The low tree; either Jehoiachin’s lineage, or the church, which, from being low, was exalted by the Lord, bending Cyrus to that work of restoring the captivity from Babylon, and building the city and house of God: its meaning is, the advancing the kingdom of Christ, and suppressing the enemies thereof.

Dried up the green tree; the same thing expressed in somewhat different words.

I the Lord have spoken; the power, goodness, and faithfulness of God, who can do what he pleaseth, and will do what he promiseth, is the assurance of the future accomplishment of his word.

And all the trees of the field shall know,.... All the nations of the World, and the great ones, and the mighty men of the earth, shall know, own, and acknowledge, when the above things are accomplished:

that I the Lord have brought down the high tree, have exalted the low tree, have dried up the green tree, and have made the dry tree to flourish: some by the high and green tree understand Zedekiah, who was brought low; and by the "low" and "dry tree", Jeconiah, who was raised by the king of Babylon, Jeremiah 52:11; this is Jarchi's sense, and is mentioned by Kimchi: others, by the former, think Nebuchadnezzar and the Babylonish monarchy are intended, which were brought down; and, by the latter, the house of David, and kingdom of Judah, which were exalted: though rather by the one are meant the people of the Jews, once the people of God, but now cast off; and by the other the Gentiles, called by the grace of God, and received by him: though it seems best of all to interpret the "high and green tree" of the mighty kingdoms of this world, which will be put down by Christ; and the "low and dry tree" of his kingdom and interest, which shall flourish and spread abundantly, and be an everlasting kingdom; see Daniel 2:44;

I the Lord have spoken and have done it; because the prophecy of it is sure, and because of the certainty of the fulfilment of it, it is said to be done as soon as it was spoken of.

And all the {q} trees of the field shall know that I the LORD have brought down the high tree, have exalted the low tree, have dried up the green tree, and have made the dry tree to flourish: I the LORD have spoken and have done it.

(q) All the world will know that I have plucked down the proud enemies, and set up my Church which was low and contemned.

24. As this kingdom is compared to a cedar other kingdoms are likewise called trees; cf. ch. Ezekiel 31:5; Ezekiel 31:8; Ezekiel 31:14; Ezekiel 31:16; Ezekiel 31:18. Kings and kingdoms are hardly distinguished, the kingdom is but the expression of the king. Then all shall know that this great result is the work of Jehovah, who worketh contrary to men’s expectations; who overturneth till he come whose right it is to rule. Cf. 1 Samuel 2:4-8; Luke 1:51-53.

Verse 24. - All the trees of the field, etc. As the cedar of Lebanon stands here for the royal house of David, so the other "trees" represent the surrounding nations, who are thought of as witnessing, first the strange prostration, and then the yet stranger resurrection of the house and the might of Judah and Israel. The thought, which reproduces that of 1 Samuel 2:7, finds an echo in Luke 1:51, 52. Another echo of the words may, perhaps, be traced in the "green tree" and the "dry" of Luke 23:31. Here then, also, as in ch. 16, the utterance which begins with judgment, ends in mercy. Behind the picture of the blind, discrowned king the prophet sees that of the Divine ideal King in the fulness of his majesty and power.

Ezekiel 17:24The Planting of the True Twig of the Stem of David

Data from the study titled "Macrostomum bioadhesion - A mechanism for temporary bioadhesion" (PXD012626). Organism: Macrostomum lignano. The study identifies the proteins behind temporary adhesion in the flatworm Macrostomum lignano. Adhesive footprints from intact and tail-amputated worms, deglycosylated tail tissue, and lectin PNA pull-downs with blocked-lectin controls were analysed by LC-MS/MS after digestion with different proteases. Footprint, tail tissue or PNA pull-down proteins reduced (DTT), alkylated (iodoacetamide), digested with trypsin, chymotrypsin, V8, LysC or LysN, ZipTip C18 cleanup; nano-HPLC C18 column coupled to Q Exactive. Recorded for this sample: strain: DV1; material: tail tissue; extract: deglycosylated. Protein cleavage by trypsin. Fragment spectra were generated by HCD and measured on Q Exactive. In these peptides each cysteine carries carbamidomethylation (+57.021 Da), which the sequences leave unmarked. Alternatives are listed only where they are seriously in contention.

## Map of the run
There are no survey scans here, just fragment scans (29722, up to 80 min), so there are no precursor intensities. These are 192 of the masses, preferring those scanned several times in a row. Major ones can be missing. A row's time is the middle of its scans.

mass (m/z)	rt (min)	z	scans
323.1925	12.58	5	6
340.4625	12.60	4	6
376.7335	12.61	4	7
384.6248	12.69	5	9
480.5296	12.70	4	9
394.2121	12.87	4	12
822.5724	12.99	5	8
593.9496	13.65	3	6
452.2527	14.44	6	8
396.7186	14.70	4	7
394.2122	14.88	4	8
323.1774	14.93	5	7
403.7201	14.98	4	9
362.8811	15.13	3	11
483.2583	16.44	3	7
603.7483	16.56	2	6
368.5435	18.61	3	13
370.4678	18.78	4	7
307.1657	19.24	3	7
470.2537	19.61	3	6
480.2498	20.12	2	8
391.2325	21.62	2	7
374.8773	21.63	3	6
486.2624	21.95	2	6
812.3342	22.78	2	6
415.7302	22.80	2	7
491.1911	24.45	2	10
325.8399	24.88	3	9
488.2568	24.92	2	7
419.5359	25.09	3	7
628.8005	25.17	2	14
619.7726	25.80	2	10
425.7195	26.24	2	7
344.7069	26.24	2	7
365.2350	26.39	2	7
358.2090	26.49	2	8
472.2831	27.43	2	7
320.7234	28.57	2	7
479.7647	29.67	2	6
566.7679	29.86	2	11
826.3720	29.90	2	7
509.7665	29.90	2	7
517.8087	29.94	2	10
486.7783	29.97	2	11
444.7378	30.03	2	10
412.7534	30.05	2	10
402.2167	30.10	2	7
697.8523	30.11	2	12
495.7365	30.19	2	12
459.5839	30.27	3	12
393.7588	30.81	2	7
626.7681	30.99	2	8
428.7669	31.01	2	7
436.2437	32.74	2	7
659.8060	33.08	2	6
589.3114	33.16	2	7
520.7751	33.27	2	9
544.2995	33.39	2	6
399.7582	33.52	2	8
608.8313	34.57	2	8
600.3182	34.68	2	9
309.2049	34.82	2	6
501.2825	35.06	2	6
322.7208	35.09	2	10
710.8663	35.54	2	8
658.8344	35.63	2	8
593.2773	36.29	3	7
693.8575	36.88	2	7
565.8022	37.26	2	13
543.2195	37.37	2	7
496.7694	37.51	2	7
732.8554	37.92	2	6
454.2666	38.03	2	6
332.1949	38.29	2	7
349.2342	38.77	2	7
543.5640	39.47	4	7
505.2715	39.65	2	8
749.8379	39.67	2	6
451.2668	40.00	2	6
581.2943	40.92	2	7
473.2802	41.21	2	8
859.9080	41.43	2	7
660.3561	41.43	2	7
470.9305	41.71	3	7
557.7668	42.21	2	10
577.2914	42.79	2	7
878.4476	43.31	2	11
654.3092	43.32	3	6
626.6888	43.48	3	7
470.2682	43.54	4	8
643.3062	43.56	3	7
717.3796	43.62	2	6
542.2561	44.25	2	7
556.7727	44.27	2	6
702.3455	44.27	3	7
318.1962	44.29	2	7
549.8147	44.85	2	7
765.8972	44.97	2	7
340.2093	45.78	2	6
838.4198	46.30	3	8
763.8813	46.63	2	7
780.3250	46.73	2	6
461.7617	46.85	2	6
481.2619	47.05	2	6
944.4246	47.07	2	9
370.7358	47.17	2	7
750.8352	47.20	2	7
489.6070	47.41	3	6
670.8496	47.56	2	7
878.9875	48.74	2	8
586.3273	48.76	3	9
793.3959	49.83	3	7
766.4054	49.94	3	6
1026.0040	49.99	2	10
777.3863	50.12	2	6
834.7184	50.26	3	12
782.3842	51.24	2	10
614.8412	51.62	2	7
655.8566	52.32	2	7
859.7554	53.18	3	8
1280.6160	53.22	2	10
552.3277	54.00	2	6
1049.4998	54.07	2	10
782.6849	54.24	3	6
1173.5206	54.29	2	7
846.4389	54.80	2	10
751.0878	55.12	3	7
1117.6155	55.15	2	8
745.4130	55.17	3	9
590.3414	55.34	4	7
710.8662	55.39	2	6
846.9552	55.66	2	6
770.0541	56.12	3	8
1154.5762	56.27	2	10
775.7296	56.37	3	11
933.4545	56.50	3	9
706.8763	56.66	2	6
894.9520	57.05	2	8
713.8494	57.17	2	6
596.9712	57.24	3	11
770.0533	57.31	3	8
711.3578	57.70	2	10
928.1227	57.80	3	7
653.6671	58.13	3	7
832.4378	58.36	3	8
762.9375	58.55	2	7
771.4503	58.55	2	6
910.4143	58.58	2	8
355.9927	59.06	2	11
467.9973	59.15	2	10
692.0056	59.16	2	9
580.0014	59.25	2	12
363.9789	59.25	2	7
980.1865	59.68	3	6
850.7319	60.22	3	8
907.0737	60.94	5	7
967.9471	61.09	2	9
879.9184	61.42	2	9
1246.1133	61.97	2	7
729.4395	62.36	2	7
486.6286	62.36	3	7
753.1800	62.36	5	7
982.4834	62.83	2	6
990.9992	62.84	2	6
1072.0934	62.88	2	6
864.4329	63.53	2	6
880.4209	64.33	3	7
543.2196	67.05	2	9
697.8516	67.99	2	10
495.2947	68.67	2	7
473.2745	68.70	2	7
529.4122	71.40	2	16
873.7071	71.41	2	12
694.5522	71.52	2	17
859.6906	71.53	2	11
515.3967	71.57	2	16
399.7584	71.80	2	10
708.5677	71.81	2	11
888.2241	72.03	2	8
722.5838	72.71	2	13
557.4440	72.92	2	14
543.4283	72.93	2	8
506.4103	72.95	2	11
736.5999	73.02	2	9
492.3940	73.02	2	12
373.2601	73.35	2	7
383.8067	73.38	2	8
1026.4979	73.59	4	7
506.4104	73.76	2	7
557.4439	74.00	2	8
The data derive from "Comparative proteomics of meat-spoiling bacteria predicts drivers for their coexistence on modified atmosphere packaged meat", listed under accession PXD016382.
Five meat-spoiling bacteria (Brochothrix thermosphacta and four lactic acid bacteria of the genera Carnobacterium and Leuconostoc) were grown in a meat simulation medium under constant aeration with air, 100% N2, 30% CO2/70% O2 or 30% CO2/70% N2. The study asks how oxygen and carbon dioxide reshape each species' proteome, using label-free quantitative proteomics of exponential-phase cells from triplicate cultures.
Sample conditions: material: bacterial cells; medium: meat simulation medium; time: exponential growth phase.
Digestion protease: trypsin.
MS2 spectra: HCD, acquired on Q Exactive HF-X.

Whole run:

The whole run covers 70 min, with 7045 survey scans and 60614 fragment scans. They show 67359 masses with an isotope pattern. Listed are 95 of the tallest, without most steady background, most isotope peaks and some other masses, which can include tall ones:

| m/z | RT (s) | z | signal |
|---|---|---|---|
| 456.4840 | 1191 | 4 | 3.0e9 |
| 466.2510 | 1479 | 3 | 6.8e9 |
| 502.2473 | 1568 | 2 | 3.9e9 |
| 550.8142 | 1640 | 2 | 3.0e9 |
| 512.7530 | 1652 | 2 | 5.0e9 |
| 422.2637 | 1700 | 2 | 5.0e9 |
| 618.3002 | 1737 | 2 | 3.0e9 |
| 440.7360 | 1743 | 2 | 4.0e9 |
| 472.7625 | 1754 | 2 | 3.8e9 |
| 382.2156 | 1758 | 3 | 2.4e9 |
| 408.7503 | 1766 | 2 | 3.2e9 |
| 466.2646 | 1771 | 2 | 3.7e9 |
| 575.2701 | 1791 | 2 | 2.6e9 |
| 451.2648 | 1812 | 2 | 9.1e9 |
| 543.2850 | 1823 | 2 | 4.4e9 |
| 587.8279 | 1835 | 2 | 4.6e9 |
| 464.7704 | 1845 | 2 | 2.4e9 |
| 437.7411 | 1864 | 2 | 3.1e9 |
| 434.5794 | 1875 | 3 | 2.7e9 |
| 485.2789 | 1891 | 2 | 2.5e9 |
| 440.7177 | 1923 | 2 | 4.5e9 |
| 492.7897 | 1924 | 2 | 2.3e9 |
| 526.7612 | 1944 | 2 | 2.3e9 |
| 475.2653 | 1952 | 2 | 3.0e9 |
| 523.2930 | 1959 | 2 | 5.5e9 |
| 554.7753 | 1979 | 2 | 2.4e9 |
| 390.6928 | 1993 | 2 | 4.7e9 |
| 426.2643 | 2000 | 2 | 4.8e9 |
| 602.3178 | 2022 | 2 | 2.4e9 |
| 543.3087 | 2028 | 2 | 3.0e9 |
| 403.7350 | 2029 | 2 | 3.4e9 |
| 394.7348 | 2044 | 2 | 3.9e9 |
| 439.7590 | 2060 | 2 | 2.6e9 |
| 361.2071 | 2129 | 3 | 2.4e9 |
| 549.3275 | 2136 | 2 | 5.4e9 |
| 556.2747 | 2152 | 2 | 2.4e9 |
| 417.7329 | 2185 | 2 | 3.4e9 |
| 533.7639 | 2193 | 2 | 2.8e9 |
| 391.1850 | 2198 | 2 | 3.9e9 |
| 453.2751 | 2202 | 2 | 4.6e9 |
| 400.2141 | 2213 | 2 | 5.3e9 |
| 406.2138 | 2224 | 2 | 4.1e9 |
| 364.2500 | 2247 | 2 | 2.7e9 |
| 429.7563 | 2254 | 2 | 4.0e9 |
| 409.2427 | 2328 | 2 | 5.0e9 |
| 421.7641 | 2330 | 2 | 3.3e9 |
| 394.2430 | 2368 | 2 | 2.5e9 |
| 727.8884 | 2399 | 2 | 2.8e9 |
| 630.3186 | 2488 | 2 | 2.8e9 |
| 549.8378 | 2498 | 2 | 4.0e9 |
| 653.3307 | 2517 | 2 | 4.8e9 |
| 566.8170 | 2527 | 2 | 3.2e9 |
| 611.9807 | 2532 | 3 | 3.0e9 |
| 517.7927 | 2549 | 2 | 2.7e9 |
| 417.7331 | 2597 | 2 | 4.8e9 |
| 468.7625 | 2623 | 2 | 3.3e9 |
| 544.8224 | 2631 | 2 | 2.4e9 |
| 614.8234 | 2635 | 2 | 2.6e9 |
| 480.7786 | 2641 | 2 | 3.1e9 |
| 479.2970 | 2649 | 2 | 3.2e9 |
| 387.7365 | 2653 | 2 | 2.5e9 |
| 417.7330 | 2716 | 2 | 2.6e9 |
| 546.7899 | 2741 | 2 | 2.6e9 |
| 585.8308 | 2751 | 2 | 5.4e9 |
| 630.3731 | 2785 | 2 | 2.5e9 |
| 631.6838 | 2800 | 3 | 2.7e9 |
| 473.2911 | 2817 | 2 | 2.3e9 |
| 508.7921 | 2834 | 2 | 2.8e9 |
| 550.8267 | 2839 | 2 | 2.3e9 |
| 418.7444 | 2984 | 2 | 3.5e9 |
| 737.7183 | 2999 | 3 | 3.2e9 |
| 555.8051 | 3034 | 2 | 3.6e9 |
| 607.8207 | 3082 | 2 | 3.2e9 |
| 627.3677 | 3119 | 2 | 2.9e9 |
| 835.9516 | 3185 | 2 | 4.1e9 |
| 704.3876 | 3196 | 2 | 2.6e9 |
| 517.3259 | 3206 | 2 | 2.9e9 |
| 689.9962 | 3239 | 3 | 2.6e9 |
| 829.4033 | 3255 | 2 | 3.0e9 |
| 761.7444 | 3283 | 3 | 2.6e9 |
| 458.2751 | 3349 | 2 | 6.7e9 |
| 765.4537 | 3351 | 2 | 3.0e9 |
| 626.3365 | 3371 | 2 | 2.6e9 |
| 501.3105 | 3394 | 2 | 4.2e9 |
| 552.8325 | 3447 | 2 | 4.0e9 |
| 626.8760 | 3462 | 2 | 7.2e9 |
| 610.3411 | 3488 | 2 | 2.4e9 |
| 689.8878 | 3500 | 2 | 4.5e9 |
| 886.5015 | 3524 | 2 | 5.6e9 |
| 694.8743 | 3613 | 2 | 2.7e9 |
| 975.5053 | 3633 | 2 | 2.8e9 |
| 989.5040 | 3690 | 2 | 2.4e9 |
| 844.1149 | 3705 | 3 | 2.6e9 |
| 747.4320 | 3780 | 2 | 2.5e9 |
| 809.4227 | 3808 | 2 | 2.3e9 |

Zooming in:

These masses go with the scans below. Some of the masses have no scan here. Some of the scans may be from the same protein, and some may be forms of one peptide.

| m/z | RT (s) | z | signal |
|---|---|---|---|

Ezekiel 17:22. Thus saith the Lord Jehovah, And I will take from the top of the high cedar, and will set it; from the topmost of its shoots will I pluck off a tender one, and will plant it upon a high and exalted mountain. Ezekiel 17:23. On the high mountain of Israel will I plant it, and it will put forth branches, and bear fruit, and become a splendid cedar, so that all the birds of every plumage will dwell under it. In the shade of its branches will they dwell. Ezekiel 17:24. And all the trees of the field will learn that I Jehovah have lowered the lofty tree, lifted up the low tree, made the green tree wither, and the withered tree become green. I Jehovah have said it, and have done it. - Although the sprout of David, whom Nebuchadnezzar had made king, would lose the sovereignty because of his breach of faith, and bring about the destruction of the kingdom of Judah, the Lord would not let His kingdom be destroyed, but would fulfil the promise which He had given to the seed of David. The announcement of this fulfilment takes its form from the preceding parable. As Nebuchadnezzar broke off a twig from the top of the cedar and brought it to Babel (Ezekiel 17:13), so will Jehovah Himself also pluck off a shoot from the top of the high cedar, and plant it upon a high mountain. The Vav before לקחתּי is the Vav consec., and אני is appended to the verb for the sake of emphasis; but in antithesis to the acting of the eagle, as described in Ezekiel 17:3, it is placed after it. The cedar, which it designated by the epithet râmâh, as rising above the other trees, is the royal house of David, and the tender shoot which Jehovah breaks off and plants is not the Messianic kingdom or sovereignty, so that Zerubbabel could be included, but the Messiah Himself as "a distinct historical personage" (Hvernick). The predicate רך, tender, refers to Him; also the word יונק, a sprout (Isaiah 53:2), which indicates not so much the youthful age of the Messiah (Hitzig) as the lowliness of His origin (compare Isaiah 11:1; Isaiah 53:2); and even when applied to David and Solomon, in 2 Samuel 3:39; 1 Chronicles 22:5; 1 Chronicles 29:1, expresses not their youthfulness, but their want of strength for the proper administration of such a government. The high mountain, described in Ezekiel 17:23 as the high mountain of Israel, is Zion, regarded as the seat and centre of the kingdom of God, which is to be exalted by the Messiah above all the mountains of the earth (Isaiah 2:2, etc.). The twig planted by the Lord will grow there into a glorious cedar, under which all birds will dwell. The Messiah grows into a cedar in the kingdom founded by Him, in which all the inhabitants of the earth will find both food (from the fruits of the tree) and protection (under its shadow). For this figure, compare Daniel 4:8-9. צפּור כּל־כּנף, birds of every kind of plumage (cf. Ezekiel 39:4, Ezekiel 39:17), is derived from Genesis 7:14, where birds of every kind find shelter in Noah's ark. The allusion is to men from every kind of people and tribe. By this will all the trees of the field learn that God lowers the lofty and lifts up the lowly. As the cedar represents the royal house of David, the trees of the field can only be the other kings or royal families of the earth, not the nations outside the limits of the covenant. At the same time, the nations are not to be entirely excluded because the figure of the cedars embraces the idea of the kingdom, so that the trees of the field denote the kingdoms of the earth together with their kings. The clauses, "I bring down the high tree," contain a purely general thought, as in 1 Samuel 2:7-8, and the perfects are not to be taken as preterites, but as statements of practical truths. It is true that the thought of the royal house of David in its previous greatness naturally suggests itself in connection with the high and green tree, and that of Jehoiachin in connection with the dry tree (compare Jeremiah 22:30); and these are not to be absolutely set aside. At the same time, the omission of the article from עץ and the objects which follow, is sufficient to show that the words are not to be restricted to these particular persons, but are applicable to every high and green, or withered and lowly tree; i.e., not merely to kings alone, but to all men in common, and furnish a parallel to 1 Samuel 2:4-9, "The bows of the mighty men are broken; and they that stumbled are girded with strength," etc.